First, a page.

Resin prevents water from wicking through the fabrics in the layup. Boats don’t gain weight, layers don’t delaminate. The only concern might be if cheap polyester was used in a layup, rather than vinylester or epoxy. Polyester resin can undergo hydrolysis, which will weaken the laminate, though this problem is less common in boats that spend a lot of time out of the water (kayaks, canoes) than in motorboats or sailboats which sit and soak for long periods.

Hull Scratches
Are typically not a problem to worry about unless the fabric is exposed as I was advised. I had some Spider veining on my QCC and Steve from QCC told not to worry about it unless the boat was leaking which it was not. I only repair the gelcoat if it’s a deep/large area that is affected. I personally would not re coat a whole boat. Others may have different thoughts.

regelcoating a larger area is …

– Last Updated: Jul-20-10 10:38 AM EST –

...... really not an option unless you are going to spray the gelcoat . (well , you can brush on layers and sand them out to fair , but that is a ton of sanding work , but it can be done and achieve a semi OK result in the end , depends on what you are looking for in the result)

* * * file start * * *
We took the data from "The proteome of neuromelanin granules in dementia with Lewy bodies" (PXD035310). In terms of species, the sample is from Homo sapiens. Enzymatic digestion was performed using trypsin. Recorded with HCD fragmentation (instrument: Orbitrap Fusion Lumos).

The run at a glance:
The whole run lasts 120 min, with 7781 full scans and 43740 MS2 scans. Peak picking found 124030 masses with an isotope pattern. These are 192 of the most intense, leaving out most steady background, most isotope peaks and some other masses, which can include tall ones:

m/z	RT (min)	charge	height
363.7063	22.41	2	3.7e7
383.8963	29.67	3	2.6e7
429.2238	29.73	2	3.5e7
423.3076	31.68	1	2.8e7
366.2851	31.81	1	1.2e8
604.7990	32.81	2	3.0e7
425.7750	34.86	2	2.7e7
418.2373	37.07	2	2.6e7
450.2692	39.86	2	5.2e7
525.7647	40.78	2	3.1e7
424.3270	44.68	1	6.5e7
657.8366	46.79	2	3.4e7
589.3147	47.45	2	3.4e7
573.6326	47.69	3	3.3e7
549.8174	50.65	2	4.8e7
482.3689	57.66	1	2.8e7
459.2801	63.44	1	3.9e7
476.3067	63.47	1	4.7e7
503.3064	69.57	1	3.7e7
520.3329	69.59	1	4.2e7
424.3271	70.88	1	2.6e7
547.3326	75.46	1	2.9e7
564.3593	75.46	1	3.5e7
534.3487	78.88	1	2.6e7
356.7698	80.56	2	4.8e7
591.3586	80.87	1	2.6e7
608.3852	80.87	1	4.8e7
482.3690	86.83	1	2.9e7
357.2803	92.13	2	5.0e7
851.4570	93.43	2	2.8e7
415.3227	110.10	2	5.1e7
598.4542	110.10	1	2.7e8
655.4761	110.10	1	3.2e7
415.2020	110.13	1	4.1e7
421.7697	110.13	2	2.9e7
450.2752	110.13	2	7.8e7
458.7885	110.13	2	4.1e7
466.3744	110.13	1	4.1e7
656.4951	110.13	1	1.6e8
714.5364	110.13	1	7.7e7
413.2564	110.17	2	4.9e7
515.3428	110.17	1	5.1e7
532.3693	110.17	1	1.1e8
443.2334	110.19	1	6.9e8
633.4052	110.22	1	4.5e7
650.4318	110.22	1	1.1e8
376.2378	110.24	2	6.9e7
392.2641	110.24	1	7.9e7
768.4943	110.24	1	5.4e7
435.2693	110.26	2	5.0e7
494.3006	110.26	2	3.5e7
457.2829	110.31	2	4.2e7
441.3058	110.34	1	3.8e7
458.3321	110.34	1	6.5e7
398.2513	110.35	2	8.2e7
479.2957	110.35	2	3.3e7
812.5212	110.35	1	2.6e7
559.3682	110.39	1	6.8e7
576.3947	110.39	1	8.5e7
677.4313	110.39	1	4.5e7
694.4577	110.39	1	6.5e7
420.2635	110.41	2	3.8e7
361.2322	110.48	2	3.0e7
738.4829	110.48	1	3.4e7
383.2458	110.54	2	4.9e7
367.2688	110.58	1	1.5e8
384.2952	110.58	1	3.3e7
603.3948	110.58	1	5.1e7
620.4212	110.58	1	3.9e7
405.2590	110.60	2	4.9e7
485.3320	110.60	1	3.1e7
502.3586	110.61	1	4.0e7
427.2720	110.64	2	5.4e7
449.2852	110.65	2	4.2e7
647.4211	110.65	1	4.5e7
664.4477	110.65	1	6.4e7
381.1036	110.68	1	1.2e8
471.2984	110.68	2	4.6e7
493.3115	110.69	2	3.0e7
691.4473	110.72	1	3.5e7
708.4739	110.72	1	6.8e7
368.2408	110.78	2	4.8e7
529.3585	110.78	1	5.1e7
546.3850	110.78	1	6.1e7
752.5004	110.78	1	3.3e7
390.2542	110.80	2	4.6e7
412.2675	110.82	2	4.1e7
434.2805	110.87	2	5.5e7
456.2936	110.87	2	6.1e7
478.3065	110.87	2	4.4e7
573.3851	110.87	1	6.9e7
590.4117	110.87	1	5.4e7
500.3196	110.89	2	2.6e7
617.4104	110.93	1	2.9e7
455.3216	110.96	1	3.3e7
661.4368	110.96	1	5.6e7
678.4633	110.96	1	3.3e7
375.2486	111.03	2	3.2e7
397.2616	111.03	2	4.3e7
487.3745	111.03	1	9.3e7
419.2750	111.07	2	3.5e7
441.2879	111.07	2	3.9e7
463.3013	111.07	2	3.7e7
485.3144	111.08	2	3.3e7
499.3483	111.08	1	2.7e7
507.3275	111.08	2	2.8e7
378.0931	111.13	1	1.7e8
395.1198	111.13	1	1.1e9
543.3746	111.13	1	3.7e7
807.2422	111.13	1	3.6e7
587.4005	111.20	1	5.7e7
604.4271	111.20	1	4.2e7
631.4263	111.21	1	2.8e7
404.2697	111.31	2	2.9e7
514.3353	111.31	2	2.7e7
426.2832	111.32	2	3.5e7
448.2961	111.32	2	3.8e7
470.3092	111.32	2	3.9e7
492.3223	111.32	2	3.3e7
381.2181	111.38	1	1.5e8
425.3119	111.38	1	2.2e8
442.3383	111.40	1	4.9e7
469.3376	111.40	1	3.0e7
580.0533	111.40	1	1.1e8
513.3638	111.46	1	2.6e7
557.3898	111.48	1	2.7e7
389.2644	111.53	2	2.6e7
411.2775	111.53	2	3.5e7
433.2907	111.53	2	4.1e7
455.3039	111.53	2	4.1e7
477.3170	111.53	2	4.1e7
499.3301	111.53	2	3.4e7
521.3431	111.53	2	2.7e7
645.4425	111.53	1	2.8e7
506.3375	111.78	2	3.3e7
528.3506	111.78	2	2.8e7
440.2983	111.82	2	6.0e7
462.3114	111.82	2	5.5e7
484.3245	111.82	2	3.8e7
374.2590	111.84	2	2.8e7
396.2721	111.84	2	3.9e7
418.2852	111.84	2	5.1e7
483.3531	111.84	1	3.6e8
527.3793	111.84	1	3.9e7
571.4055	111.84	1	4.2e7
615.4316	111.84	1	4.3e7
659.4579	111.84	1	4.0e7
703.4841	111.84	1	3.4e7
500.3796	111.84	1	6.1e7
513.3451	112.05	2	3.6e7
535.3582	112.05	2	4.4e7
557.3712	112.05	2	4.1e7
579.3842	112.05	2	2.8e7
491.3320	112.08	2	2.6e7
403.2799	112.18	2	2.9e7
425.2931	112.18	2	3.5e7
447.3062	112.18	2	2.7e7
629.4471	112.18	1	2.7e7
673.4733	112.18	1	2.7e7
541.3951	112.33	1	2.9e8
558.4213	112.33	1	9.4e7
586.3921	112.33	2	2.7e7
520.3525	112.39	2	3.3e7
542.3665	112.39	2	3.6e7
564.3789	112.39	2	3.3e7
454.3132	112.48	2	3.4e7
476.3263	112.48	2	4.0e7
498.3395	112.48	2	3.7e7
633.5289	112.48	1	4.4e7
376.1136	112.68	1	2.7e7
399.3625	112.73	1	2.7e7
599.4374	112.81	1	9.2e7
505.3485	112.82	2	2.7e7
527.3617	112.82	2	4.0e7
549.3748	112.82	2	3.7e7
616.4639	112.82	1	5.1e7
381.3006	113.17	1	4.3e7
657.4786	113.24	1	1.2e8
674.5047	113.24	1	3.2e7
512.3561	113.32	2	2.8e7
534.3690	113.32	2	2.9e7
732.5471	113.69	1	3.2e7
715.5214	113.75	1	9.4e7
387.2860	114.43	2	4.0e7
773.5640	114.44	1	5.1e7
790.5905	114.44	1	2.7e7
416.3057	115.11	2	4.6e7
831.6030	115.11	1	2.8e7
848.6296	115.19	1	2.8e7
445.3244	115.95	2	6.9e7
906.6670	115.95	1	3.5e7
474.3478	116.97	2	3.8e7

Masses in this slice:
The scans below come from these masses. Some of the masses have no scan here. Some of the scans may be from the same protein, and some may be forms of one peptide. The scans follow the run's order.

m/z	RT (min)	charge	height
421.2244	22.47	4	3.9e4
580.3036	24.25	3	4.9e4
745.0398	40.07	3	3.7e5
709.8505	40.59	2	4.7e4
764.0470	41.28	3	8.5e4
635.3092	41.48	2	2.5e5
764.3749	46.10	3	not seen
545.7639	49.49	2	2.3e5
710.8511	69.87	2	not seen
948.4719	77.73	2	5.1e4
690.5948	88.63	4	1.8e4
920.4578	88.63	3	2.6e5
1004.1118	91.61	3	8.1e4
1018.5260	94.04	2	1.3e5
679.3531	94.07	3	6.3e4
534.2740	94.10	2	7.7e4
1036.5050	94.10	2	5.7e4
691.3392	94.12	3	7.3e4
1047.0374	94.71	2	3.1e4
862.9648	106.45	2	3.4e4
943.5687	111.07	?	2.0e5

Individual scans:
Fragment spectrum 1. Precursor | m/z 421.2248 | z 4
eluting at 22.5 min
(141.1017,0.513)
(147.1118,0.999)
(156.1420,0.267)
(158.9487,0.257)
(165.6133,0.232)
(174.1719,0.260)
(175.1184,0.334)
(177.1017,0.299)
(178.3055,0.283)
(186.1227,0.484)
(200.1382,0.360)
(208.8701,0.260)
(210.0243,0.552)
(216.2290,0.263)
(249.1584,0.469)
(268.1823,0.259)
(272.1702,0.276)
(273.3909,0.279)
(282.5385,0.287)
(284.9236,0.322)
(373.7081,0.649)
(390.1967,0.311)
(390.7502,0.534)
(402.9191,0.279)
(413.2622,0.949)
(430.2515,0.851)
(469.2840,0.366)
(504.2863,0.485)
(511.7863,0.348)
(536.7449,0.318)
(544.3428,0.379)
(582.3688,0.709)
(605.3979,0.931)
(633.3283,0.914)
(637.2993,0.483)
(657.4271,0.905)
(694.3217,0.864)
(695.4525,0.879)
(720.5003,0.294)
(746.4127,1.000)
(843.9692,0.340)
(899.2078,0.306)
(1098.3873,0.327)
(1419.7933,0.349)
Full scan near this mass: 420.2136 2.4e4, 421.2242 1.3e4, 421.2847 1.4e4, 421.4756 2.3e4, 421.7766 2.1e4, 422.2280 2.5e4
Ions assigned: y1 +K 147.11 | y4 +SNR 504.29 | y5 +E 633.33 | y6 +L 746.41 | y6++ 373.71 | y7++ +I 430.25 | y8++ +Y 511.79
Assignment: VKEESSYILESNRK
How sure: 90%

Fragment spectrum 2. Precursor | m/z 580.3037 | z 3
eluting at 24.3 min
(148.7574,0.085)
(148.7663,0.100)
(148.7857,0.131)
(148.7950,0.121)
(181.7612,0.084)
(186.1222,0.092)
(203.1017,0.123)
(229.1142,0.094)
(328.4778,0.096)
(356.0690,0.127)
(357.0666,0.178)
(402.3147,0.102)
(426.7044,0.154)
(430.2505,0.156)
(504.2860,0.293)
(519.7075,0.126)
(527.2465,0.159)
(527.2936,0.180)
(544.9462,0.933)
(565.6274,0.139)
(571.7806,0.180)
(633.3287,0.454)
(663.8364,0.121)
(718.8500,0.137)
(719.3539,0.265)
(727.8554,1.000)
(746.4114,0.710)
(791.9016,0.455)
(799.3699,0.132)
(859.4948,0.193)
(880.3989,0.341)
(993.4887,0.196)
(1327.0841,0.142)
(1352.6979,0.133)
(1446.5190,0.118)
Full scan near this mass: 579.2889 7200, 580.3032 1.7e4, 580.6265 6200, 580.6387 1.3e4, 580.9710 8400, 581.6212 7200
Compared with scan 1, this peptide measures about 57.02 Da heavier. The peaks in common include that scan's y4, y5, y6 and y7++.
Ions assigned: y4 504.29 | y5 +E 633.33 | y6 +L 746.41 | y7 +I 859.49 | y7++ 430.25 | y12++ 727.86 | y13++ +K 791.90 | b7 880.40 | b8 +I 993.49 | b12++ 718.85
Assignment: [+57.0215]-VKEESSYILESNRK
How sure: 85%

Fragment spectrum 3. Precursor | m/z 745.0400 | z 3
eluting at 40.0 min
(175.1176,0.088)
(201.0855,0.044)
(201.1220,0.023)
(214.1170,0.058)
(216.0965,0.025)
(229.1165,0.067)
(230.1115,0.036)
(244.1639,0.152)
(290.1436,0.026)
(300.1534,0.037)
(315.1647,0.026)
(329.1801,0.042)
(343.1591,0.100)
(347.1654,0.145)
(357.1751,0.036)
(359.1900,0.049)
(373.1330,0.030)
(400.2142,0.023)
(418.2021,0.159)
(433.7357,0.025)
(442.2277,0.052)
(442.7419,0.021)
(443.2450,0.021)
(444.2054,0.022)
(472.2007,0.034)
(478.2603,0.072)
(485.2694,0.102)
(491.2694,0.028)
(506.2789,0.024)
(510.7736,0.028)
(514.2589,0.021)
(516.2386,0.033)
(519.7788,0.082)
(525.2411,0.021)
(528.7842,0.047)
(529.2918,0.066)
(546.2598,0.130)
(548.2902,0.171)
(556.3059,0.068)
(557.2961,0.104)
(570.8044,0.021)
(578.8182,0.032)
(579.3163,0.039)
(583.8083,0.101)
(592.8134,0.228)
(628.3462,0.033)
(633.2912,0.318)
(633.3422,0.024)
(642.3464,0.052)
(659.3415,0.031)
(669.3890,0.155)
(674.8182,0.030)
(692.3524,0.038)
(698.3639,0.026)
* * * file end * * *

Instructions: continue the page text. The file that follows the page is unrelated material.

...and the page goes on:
Spraying gelcoat is similar to spraying paint but requires special spray gun , tips , air pressures and technique , because of the thicker viscosity of the gelcoat and it is a two part catalyzed resin . The gelcoat is thinned for spraying also .
Types of thinners for gelcoat are debatable depending on what you are trying to achieve .

You can work small areas at a time with disposable (compressed air) units like a Preval spray gun or similar , but these are minimal at best , and you need many compressed air cartridges to just do a decent job on a small area .

You can use products containing containing Oxalic acid (read product handling and spill precautions) on fiberglass gelcoats to remove tough water stains from algae , rust (trace metal elements found in water that have oxidized on boat) etc. ... one such product is called "On and Off" (West Marine is one place that sells it) , it is a hull and bottom cleaner - has Hydrogen Chloride , Phosphoric acid , Oxalic acid ... "before you do anything (even sand) you would want to sterilize the intended area of work on fiberglass if it is stained by algae , rust etc. .